It's the story of a public transit system in Michigan: the more successful it is as it keeps fares low to lure passengers, the more money it appears to lose.
In Lansing, the city's bus system has seen its ridership jump to record numbers from 9.3 million in 2005 to 11.3 million in 2008. Yet its losses have also jumped from $28.6 million to $33.3 million during the same span.
State Rep. Dave Agema, R-Grandville, has introduced House Bill 4185 that would require bus transits to have fares cover 20 percent of their operating costs. Agema said his bill has been stuck in committee since it was introduced a year ago.
Transit was a big beneficiary of the federal stimulus. According to the state, Michigan has received nearly $100 million in federal stimulus funds to be spent on transit authorities.
"I'm not asking them to be profitable," Agema said. "Right now, there is no incentive to be efficient. It's, 'Let's just keep the monster going and lose more money.' "
For Lansing's Capital Area Transportation Authority, fares cover 15 percent of the total operating costs, according to CATA Spokeswoman Debbie Alexander.
Needing more money to sustain operations, CATA asked for an increase in its millage in 2008. It was approved for a 0.787-mill tax increase for five years ending in 2012. For a home valued at $100,000, it meant about an extra $39 in taxes per year.
In Lansing, fares are normally $1.25 a ride, but students ride for 60 cents.
Mackinac Center analyst Jack McHugh said the current public transit model is broken and that reforms are available that will benefit both users and taxpayers.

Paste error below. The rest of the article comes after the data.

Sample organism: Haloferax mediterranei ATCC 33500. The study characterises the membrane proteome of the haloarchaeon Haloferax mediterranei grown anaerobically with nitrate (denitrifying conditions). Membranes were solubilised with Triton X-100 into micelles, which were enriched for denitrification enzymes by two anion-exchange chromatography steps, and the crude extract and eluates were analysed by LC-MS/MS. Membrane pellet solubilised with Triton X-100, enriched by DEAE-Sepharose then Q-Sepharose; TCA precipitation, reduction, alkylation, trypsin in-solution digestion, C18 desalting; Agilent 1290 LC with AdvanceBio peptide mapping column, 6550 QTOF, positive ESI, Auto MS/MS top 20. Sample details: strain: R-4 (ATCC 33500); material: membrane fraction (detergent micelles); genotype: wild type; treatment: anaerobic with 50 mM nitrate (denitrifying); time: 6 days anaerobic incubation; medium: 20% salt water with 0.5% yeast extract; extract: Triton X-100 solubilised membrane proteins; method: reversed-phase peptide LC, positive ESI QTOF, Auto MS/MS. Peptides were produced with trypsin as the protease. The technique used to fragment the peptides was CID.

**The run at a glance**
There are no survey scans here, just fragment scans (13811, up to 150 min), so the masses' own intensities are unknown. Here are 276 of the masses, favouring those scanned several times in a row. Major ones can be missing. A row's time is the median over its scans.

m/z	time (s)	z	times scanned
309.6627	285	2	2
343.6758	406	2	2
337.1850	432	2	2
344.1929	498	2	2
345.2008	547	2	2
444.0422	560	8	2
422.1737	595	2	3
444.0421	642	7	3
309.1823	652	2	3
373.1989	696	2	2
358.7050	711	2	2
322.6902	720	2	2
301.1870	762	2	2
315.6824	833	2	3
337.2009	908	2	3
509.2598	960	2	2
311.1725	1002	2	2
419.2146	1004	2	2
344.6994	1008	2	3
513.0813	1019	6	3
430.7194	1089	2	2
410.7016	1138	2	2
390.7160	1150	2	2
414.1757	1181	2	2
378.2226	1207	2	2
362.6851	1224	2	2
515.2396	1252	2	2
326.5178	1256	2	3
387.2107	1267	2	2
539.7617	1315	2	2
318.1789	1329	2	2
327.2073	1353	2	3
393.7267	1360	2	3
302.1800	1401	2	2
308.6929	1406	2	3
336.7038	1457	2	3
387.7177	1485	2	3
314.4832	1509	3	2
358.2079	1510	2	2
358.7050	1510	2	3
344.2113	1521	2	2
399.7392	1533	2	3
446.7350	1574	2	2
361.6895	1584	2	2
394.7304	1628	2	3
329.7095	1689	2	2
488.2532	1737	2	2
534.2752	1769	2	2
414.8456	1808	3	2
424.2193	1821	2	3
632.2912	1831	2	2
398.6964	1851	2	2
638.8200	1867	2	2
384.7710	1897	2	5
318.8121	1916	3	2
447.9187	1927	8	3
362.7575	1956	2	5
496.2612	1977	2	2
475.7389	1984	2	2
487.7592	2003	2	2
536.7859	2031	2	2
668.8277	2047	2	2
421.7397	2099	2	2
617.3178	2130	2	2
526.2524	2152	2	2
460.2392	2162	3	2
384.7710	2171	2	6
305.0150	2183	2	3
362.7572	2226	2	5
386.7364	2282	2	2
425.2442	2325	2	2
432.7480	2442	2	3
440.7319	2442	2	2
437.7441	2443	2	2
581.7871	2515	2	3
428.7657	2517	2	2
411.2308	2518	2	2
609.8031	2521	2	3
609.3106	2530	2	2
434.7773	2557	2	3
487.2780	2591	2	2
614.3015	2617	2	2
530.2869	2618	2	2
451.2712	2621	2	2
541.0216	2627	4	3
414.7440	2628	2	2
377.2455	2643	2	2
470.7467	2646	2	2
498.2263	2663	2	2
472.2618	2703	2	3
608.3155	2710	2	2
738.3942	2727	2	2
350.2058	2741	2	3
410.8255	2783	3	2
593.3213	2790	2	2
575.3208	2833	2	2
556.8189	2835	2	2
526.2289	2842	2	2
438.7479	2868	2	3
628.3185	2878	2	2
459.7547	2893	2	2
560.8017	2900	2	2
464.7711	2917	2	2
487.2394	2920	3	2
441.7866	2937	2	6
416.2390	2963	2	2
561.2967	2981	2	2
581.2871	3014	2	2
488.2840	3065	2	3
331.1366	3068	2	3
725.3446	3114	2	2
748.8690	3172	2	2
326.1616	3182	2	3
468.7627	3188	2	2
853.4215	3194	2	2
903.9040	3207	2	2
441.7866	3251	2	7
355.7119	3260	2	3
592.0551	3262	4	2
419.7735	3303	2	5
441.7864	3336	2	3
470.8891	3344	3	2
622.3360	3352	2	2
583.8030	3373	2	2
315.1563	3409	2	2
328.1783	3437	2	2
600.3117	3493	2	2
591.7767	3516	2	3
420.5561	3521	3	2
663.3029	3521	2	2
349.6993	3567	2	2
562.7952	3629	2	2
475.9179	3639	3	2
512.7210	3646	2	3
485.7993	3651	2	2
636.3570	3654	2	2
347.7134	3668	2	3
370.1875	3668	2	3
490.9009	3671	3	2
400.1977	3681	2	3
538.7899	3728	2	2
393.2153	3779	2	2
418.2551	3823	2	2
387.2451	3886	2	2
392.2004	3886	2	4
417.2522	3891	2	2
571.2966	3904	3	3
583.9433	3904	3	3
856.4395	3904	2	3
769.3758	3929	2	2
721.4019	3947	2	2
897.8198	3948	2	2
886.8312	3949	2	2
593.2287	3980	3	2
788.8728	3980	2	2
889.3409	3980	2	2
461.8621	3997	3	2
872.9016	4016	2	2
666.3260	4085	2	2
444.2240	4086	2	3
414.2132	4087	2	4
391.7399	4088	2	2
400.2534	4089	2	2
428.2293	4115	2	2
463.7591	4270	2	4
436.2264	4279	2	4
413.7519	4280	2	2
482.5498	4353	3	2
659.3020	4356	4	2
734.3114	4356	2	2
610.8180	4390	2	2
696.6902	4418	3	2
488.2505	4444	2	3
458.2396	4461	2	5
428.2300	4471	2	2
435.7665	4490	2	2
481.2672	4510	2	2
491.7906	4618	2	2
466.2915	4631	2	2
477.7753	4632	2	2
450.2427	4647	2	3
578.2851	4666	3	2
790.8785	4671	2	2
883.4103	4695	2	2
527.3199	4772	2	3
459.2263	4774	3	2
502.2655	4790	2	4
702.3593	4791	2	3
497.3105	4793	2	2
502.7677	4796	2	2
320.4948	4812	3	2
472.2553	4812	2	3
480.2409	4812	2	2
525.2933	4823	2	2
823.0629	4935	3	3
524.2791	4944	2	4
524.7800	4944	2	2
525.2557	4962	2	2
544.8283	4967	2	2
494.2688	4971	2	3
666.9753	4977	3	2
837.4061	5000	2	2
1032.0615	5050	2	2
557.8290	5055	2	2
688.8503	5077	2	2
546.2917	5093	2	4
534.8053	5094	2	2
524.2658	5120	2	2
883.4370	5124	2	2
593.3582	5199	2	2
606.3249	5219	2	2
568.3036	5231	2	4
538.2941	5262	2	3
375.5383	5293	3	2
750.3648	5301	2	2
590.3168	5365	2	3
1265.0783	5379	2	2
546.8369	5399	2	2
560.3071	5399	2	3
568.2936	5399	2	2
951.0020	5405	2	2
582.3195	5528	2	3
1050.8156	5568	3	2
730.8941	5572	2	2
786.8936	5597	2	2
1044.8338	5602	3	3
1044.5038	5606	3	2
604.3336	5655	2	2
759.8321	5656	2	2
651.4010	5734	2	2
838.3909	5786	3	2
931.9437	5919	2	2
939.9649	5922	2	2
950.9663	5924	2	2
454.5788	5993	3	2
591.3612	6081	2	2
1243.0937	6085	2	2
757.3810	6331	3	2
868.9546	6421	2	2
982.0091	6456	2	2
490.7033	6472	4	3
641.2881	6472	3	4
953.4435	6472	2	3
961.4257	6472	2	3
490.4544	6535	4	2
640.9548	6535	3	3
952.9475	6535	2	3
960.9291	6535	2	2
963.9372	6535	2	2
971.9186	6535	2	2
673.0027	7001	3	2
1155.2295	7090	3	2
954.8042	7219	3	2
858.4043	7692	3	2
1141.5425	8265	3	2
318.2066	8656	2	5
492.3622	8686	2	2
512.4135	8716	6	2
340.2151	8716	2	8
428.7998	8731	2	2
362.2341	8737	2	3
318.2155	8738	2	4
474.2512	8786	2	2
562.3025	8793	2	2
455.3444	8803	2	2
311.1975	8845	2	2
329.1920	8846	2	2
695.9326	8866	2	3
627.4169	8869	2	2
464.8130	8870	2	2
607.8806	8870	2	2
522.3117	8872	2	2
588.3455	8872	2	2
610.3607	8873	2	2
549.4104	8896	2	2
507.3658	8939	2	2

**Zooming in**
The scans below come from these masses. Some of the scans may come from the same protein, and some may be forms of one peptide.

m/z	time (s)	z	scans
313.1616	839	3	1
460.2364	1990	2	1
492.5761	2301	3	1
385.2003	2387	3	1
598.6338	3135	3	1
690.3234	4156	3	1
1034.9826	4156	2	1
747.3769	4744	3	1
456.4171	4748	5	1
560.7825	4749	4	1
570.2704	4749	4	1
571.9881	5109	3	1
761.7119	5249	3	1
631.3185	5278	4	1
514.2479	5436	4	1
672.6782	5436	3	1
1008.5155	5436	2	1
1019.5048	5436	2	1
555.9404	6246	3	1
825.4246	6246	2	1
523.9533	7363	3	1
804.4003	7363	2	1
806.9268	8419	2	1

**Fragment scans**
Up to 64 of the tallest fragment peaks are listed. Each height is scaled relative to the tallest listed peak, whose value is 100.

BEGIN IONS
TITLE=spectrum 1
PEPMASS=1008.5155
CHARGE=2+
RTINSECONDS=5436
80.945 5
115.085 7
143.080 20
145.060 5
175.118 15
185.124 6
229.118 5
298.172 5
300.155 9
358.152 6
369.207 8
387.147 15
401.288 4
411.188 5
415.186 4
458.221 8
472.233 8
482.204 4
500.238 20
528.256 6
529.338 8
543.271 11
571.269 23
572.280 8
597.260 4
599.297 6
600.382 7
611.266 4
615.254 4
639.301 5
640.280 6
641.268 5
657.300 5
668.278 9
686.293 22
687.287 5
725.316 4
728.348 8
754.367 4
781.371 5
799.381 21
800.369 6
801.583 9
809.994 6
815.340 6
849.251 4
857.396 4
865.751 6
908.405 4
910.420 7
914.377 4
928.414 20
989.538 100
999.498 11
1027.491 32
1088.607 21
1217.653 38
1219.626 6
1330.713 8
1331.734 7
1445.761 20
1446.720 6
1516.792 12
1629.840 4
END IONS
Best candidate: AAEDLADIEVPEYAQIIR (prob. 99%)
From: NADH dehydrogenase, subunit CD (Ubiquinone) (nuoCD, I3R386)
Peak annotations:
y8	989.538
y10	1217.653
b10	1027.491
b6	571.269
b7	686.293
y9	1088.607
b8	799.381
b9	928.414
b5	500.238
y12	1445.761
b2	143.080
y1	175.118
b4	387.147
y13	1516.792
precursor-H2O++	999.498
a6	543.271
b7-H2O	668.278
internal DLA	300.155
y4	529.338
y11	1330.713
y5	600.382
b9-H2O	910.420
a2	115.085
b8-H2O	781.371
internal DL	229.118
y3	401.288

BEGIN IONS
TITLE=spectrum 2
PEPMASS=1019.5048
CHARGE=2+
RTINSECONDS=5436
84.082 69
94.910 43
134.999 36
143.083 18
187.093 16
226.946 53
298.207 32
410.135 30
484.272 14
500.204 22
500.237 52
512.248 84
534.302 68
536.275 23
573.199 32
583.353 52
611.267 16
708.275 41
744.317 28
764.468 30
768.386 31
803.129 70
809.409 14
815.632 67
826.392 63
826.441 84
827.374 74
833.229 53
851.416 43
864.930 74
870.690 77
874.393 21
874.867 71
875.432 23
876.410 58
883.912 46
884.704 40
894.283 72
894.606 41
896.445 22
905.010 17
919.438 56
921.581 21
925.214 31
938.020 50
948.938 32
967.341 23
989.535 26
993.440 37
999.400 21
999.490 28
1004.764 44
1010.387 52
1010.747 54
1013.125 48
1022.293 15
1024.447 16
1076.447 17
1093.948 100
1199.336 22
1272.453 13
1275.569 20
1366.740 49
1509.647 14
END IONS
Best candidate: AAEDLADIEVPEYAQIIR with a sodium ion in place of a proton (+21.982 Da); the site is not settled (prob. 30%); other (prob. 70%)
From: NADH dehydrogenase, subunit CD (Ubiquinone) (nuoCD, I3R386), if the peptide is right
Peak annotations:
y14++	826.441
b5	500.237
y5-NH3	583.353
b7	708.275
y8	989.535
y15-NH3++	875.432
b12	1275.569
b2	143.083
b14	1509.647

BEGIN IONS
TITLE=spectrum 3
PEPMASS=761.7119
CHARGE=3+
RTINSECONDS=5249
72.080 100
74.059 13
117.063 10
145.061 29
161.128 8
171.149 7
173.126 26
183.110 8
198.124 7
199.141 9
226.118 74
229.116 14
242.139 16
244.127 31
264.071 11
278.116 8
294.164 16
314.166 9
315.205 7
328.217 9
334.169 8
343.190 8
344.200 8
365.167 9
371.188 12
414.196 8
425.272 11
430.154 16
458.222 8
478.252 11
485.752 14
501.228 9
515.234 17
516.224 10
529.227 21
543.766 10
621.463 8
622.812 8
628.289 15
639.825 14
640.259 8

"By eliminating protectionist regulations that restrict alternatives," McHugh said, "empty buses driven by public employee union members can be replaced by private sector innovations like jitneys, commercial van pools, 'call-and-ride' services, car-sharing and more. This will improve service for transit users at a much lower cost."
Alexander said increasing fares risk cutting off service to the low income riders.
"You could only drive fares up so far before you are unable to serve the population that uses the bus," she said. "Nowhere in the world is any public transportation fully supported by fares. I think there is a fine line between making it valuable and marketable and overpricing it and making it an elite service."
Agema said he's not asking fares pay for the entire cost of operations.
"They say, 'Well, we might lose ridership,'" Agema said. "I don't think it is unreasonable to ask riders to pay just 20 percent of the operating cost."
The earlier version of this article appears at www.MichCapCon.com/12151.